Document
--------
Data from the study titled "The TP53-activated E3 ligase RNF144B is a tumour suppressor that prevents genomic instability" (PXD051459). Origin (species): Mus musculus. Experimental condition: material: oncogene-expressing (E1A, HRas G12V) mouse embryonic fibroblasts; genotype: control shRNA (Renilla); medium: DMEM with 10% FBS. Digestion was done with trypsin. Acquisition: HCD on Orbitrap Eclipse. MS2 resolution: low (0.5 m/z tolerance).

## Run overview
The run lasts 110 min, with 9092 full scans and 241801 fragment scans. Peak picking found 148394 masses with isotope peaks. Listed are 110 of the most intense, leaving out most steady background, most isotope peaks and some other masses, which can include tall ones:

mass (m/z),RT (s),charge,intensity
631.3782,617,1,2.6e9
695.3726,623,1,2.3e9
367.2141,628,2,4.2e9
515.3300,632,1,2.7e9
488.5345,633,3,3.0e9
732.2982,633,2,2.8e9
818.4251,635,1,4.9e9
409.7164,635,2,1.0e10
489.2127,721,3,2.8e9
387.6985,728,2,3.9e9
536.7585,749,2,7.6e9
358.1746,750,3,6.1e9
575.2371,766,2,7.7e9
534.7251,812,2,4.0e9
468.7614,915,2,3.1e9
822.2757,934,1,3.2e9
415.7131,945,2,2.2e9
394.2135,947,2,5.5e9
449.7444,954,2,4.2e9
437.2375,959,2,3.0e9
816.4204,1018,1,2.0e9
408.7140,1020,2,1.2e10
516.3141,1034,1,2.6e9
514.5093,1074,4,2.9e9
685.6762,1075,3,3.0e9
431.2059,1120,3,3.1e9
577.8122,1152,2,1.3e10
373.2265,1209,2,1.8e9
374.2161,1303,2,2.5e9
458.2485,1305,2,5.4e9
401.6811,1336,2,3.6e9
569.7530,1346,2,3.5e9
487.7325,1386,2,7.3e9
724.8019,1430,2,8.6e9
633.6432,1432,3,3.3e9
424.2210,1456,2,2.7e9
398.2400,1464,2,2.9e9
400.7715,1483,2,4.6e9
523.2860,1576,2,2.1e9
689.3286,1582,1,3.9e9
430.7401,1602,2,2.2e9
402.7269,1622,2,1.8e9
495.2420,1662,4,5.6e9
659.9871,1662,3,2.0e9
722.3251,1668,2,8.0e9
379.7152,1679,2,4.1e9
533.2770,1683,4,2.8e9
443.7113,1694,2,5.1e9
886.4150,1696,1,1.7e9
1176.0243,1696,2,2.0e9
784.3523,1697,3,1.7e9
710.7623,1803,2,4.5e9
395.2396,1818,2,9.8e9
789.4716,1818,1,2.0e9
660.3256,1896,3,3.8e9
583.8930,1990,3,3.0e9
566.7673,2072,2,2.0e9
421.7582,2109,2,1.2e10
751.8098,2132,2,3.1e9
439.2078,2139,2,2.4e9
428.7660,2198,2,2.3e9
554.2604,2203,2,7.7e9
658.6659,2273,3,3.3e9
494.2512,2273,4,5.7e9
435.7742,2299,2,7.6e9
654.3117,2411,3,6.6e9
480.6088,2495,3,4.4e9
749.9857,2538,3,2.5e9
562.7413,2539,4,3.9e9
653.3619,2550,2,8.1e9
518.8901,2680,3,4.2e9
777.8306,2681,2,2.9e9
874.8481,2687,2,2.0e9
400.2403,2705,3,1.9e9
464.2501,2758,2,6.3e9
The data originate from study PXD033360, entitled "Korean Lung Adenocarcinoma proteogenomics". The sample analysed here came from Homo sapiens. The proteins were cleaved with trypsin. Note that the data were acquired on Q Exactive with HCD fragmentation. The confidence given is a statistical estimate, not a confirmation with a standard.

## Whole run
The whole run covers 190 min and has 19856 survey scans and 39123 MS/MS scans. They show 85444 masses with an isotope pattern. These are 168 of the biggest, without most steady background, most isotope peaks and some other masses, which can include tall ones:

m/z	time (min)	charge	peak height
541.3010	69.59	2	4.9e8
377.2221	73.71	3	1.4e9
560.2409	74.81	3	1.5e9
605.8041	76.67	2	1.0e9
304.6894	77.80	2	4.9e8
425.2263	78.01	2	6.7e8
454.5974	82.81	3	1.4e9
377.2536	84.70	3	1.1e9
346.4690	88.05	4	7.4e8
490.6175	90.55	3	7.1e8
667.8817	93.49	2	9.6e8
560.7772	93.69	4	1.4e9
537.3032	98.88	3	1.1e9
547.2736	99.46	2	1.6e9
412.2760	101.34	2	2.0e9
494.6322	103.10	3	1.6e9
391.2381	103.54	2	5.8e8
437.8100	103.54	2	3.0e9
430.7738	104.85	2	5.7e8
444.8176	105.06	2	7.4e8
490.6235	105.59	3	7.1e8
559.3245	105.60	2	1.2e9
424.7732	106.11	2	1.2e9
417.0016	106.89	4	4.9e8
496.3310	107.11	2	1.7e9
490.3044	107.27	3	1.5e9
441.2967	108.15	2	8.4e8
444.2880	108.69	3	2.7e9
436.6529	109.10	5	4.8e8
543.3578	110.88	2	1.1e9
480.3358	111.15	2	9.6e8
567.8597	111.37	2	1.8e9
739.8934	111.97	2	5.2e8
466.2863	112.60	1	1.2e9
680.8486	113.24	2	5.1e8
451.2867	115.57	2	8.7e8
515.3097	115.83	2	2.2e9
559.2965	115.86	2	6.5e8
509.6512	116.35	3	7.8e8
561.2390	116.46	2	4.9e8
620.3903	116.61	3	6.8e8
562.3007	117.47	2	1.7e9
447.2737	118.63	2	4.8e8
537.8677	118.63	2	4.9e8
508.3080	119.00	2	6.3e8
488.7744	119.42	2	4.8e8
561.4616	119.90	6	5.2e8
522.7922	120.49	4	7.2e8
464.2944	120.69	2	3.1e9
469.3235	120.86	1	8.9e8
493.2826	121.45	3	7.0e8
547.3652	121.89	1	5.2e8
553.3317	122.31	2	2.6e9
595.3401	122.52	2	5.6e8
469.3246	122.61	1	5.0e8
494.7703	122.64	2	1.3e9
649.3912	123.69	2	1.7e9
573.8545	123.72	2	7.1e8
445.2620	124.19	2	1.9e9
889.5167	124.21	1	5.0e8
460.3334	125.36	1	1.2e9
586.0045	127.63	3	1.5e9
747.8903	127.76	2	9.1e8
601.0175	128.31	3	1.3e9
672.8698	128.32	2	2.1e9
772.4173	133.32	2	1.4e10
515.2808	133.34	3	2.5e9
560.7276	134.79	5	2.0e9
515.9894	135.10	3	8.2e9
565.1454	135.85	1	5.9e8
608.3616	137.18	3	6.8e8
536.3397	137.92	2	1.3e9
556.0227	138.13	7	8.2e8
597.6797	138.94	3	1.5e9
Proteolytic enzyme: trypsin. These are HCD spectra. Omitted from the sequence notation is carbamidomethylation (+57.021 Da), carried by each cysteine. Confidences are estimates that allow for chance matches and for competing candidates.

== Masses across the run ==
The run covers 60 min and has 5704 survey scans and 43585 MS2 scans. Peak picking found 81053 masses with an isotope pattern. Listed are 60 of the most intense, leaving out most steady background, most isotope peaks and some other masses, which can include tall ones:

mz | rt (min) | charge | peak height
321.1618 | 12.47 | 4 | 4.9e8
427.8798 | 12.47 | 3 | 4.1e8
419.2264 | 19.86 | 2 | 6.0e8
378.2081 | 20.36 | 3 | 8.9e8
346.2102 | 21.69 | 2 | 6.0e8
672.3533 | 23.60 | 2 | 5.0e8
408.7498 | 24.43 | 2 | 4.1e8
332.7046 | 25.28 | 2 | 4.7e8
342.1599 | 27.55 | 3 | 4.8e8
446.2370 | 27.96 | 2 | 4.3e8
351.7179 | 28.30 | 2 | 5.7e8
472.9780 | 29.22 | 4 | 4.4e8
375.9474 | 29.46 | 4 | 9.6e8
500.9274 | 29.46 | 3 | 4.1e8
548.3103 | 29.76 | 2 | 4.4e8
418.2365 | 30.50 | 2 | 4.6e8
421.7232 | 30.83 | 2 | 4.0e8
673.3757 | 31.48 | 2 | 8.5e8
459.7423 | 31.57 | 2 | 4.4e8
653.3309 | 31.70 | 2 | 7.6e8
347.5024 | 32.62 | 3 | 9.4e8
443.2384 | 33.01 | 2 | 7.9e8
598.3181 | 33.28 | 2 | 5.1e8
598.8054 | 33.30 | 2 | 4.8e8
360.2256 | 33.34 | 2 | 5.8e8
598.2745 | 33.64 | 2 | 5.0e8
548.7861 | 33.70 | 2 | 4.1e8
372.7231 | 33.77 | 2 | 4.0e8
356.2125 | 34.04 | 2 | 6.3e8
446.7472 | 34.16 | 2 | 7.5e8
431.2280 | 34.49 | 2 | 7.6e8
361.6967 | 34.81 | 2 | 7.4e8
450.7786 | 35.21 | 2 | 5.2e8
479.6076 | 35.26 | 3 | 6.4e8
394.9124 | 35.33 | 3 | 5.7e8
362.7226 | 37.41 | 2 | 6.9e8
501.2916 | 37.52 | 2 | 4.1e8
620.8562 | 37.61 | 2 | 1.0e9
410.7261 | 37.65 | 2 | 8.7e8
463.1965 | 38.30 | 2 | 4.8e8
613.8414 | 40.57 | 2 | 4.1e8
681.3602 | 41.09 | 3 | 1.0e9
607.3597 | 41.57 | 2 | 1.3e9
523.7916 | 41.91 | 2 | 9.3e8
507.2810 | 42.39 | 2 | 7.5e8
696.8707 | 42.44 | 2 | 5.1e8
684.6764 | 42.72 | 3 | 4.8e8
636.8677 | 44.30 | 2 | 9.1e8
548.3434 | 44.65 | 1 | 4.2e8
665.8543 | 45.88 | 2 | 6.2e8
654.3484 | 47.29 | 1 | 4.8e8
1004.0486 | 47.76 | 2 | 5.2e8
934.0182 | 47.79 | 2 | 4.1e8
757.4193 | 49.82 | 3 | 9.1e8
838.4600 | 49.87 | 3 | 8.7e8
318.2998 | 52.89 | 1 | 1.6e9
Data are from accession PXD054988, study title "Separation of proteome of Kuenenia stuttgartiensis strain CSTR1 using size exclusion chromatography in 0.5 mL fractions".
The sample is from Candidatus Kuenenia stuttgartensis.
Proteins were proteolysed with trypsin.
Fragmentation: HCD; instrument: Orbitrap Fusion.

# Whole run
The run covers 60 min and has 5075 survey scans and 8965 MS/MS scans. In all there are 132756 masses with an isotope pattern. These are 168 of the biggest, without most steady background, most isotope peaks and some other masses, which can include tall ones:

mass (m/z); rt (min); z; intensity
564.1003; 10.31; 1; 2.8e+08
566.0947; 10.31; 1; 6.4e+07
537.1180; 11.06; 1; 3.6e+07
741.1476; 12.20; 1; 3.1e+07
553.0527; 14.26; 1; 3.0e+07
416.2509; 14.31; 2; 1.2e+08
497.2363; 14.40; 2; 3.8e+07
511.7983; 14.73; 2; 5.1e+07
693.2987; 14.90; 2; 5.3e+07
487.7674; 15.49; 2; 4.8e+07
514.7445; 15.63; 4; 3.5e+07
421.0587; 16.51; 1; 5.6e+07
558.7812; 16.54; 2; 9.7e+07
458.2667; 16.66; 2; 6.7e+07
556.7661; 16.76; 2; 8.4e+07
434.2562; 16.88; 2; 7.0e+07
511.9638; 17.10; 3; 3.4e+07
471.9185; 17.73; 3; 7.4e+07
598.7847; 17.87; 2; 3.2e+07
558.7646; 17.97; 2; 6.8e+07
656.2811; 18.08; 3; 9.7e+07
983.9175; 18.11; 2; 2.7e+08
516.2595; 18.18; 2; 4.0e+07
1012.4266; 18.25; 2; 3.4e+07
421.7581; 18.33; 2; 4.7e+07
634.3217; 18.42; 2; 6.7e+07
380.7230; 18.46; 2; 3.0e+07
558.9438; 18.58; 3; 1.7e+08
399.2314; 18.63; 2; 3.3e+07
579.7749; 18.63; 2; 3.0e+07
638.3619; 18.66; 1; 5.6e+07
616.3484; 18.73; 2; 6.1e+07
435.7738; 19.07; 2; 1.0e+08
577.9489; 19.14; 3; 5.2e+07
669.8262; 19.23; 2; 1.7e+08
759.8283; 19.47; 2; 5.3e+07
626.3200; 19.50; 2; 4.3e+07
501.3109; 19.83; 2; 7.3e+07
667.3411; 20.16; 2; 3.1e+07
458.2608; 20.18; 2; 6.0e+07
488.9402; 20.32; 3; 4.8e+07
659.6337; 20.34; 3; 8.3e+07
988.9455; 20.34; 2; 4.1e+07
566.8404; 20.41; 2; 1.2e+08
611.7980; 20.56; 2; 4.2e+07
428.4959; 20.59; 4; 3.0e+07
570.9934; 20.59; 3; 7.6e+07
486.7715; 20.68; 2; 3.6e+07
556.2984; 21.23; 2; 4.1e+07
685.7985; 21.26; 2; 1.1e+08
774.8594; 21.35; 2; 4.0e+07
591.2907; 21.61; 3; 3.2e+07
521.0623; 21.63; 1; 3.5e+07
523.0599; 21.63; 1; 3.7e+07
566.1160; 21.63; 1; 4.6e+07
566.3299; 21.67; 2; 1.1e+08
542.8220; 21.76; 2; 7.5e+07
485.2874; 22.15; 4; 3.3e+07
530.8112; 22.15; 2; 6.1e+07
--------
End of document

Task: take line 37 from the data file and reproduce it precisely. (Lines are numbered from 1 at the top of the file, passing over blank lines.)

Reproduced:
487.7325,1386,2,7.3e9